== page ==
FBI's terrorist watch list far from ready, chief says


WASHINGTON -- The FBI still has not assembled an accurate terrorist watch list, and it will be "some time" before it does, FBI Director Robert S. Mueller III told Congress yesterday.

The watch list operation came under fire last year from the Justice Department's Inspector General for inaccuracies, and Mueller said it would take years to fix because verifying 200,000 names on a dozen lists is time consuming.

Mueller defended his counterterrorism and civil liberties record, and renewed his campaign against a separate domestic intelligence agency before a Senate committee yesterday that questioned him about turnover in his intelligence division, government prosecution of reporters and National Security Agency wiretaps.

Mueller reported "significant progress" in developing a domestic intelligence division at the FBI but acknowledged that "some harbor doubts about the FBI's ability to transform itself into a leading intelligence agency."

Later, former senior CIA analyst John Gannon recommended that Congress beef up the Homeland Security Department's intelligence wing and put it in charge of domestic intelligence.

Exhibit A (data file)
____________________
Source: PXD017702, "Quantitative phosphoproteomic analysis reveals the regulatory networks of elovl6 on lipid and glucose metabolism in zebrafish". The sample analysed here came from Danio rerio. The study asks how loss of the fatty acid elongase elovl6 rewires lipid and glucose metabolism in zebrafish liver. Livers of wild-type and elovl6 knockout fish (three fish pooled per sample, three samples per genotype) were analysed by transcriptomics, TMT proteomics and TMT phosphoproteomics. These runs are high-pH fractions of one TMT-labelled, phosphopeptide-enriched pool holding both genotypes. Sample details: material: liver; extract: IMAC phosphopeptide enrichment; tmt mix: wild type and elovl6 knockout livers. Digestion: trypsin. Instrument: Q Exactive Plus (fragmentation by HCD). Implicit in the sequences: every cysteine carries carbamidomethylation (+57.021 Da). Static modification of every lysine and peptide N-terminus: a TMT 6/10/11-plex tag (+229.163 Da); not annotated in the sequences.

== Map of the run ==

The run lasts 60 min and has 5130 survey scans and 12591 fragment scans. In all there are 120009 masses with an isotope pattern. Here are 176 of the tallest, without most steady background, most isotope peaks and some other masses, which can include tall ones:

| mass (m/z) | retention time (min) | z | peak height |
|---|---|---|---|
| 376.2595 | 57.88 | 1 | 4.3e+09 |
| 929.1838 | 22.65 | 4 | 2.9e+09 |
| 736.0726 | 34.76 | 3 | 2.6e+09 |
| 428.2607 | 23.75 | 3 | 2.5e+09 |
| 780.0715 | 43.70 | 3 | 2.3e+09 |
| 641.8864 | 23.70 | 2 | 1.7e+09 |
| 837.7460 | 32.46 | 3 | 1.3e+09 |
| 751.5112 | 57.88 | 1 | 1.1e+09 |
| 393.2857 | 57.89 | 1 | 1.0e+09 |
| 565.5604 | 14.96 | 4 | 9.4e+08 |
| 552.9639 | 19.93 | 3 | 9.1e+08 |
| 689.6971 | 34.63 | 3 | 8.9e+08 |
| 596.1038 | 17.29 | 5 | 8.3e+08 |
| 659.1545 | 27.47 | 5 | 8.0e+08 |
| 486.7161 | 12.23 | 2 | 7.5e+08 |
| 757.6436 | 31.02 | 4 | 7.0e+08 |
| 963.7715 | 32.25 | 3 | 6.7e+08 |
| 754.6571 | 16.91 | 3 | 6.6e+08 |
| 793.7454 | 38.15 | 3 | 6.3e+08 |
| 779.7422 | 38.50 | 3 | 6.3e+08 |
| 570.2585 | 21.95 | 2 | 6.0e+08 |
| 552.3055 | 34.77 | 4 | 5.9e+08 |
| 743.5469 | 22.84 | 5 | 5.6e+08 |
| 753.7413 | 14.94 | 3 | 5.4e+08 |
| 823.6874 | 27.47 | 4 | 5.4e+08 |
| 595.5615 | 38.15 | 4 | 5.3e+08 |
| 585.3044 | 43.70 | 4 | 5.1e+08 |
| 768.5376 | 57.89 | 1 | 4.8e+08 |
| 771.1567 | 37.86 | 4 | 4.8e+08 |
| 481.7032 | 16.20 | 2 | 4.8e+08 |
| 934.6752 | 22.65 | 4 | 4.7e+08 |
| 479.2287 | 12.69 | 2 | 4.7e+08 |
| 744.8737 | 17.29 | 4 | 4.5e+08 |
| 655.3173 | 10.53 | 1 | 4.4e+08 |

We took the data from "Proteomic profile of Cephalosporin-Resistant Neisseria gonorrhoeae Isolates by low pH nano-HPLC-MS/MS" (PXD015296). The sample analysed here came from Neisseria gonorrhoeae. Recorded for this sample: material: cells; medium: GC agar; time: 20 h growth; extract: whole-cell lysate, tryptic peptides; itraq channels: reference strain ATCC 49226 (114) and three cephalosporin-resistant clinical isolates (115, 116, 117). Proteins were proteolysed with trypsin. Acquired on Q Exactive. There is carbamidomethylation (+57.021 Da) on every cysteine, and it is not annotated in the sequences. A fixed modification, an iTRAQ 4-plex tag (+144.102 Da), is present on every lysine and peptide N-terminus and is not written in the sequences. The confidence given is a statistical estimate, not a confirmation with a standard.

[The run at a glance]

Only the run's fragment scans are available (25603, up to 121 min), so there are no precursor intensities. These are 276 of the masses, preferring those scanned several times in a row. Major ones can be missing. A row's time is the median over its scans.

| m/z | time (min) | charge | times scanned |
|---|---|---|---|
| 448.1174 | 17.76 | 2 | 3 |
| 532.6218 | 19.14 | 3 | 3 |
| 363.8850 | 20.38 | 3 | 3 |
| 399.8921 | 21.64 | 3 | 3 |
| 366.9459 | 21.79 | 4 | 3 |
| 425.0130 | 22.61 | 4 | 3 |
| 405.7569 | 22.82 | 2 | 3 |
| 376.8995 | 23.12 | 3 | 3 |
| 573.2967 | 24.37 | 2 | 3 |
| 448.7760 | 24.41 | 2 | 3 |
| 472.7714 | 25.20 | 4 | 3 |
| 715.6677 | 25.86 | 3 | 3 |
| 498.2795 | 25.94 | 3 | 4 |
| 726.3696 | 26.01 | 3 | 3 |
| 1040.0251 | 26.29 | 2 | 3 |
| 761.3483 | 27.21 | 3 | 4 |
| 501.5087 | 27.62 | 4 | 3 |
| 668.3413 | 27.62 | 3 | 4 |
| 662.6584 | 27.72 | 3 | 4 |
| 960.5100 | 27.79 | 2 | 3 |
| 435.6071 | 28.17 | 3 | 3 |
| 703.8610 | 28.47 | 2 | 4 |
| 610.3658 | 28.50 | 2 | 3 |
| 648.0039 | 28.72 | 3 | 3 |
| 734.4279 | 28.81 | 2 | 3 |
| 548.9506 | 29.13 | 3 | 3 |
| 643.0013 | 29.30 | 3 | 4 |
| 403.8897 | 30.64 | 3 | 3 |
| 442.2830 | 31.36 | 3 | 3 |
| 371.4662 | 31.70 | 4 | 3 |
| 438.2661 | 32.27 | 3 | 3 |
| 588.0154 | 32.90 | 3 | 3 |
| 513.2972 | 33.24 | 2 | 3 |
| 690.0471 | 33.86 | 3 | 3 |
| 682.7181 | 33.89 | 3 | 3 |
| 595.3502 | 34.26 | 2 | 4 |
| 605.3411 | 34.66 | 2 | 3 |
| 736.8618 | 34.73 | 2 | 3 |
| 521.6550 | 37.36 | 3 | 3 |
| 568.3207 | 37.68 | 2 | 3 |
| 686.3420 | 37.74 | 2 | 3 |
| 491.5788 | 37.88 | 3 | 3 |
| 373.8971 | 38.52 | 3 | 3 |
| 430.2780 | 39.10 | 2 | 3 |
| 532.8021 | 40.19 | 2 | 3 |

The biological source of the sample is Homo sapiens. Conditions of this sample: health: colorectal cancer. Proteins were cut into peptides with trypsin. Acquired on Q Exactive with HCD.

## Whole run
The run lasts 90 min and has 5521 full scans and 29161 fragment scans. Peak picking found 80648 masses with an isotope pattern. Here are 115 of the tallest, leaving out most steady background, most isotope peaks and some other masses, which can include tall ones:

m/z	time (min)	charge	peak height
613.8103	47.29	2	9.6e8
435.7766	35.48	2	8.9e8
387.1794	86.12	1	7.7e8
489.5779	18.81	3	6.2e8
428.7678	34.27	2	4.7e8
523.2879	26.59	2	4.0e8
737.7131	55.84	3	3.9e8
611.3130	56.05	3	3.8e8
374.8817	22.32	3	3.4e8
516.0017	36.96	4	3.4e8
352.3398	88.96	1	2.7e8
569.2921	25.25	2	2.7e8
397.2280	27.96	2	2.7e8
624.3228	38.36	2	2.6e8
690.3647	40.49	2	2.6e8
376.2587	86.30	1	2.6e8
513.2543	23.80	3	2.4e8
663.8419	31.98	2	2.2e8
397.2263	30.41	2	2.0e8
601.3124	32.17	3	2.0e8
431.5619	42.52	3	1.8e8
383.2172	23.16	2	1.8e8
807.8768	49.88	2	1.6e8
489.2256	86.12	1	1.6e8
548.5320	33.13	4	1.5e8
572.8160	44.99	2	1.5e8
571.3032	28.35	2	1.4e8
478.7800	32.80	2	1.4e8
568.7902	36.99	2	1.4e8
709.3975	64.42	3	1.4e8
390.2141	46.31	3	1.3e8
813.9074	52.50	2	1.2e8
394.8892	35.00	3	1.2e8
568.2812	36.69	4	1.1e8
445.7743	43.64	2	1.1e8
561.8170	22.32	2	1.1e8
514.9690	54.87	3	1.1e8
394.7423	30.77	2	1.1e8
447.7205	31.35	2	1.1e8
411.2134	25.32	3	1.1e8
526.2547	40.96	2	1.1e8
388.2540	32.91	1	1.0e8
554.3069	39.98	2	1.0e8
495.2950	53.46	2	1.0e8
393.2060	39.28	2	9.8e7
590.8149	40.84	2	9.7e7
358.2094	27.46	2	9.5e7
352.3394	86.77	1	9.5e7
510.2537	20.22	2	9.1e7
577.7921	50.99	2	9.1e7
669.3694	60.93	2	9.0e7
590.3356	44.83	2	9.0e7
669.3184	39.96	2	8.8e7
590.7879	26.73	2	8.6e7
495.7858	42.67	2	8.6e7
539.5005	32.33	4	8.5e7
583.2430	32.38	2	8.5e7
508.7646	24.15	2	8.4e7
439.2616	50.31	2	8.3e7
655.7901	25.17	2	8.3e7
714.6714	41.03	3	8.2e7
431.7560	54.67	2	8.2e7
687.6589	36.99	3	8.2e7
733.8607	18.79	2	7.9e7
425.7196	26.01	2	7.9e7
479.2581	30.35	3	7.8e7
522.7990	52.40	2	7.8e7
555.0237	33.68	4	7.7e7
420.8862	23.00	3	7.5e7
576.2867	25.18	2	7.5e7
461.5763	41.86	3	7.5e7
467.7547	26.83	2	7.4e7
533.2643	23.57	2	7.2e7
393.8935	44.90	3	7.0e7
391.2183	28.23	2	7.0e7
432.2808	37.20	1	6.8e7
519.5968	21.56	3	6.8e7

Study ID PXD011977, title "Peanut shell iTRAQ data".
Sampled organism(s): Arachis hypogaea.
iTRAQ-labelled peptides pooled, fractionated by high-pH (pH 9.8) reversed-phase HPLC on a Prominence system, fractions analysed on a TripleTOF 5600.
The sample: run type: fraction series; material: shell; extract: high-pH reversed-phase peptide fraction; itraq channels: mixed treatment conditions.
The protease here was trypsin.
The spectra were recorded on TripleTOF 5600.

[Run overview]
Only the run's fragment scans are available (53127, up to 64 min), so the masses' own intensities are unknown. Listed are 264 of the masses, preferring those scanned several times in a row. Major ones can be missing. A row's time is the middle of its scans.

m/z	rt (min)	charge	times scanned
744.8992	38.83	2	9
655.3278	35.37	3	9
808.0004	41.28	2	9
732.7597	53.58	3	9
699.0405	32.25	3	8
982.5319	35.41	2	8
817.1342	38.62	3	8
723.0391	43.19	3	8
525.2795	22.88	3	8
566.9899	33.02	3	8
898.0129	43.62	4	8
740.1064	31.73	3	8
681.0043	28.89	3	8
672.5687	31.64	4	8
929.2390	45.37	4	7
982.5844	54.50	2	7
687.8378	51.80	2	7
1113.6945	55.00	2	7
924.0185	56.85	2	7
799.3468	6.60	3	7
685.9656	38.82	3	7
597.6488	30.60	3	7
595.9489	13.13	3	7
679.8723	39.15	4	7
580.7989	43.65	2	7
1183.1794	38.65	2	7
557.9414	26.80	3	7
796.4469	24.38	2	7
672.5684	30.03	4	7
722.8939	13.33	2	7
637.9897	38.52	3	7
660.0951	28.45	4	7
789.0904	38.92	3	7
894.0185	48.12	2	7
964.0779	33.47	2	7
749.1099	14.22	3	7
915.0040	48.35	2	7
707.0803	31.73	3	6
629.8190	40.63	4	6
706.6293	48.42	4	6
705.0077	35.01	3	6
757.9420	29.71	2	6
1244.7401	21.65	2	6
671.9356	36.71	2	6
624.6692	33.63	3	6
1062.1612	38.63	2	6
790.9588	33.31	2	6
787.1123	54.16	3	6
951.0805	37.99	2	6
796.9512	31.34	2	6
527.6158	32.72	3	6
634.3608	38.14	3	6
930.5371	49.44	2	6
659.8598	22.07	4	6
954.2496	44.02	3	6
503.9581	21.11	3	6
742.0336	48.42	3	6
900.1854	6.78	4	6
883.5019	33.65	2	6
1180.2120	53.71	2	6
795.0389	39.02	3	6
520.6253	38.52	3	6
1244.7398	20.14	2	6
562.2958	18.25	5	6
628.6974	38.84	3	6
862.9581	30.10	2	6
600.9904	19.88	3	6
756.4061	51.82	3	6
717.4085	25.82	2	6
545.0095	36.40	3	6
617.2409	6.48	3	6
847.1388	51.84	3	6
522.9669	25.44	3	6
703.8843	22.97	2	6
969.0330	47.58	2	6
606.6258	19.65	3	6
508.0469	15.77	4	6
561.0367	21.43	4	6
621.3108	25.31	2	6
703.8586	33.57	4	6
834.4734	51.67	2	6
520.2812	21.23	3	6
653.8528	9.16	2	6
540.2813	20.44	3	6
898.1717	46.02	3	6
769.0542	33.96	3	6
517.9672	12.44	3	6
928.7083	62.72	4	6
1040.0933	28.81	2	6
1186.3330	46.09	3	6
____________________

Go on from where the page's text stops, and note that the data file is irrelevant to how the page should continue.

"Approaching five years after 9/11, we still do not have a domestic intelligence service that can collect effectively against the terrorist threat to the homeland," he said.

Democratic Sen. Dianne Feinstein of California said she was concerned about turnover at the FBI, noting that there have been six counterterrorism managers in the past five years. The current head, Gary M. Bald, recently announced that he is stepping down after eight months at the new National Security Branch.

Mueller said the FBI has been losing its managers to higher-paying jobs in industry. But Feinstein said Mueller should obtain commitments from his top managers to remain on the job for a couple of years.

Mueller's testimony also served as an opportunity for senators to voice frustration with the Bush administration's assertions of executive authority.

Sen. Arlen Specter, a Pennsylvania Republican who chairs the Judiciary Committee, complained that "the attorney general won't tell us anything" about the NSA wiretapping program.

Specter said it is time for Congress to assess whether "modification or clarification of those statutes" governing the prosecution of reporters in leak cases is needed. He added that the media do more government oversight than his committee.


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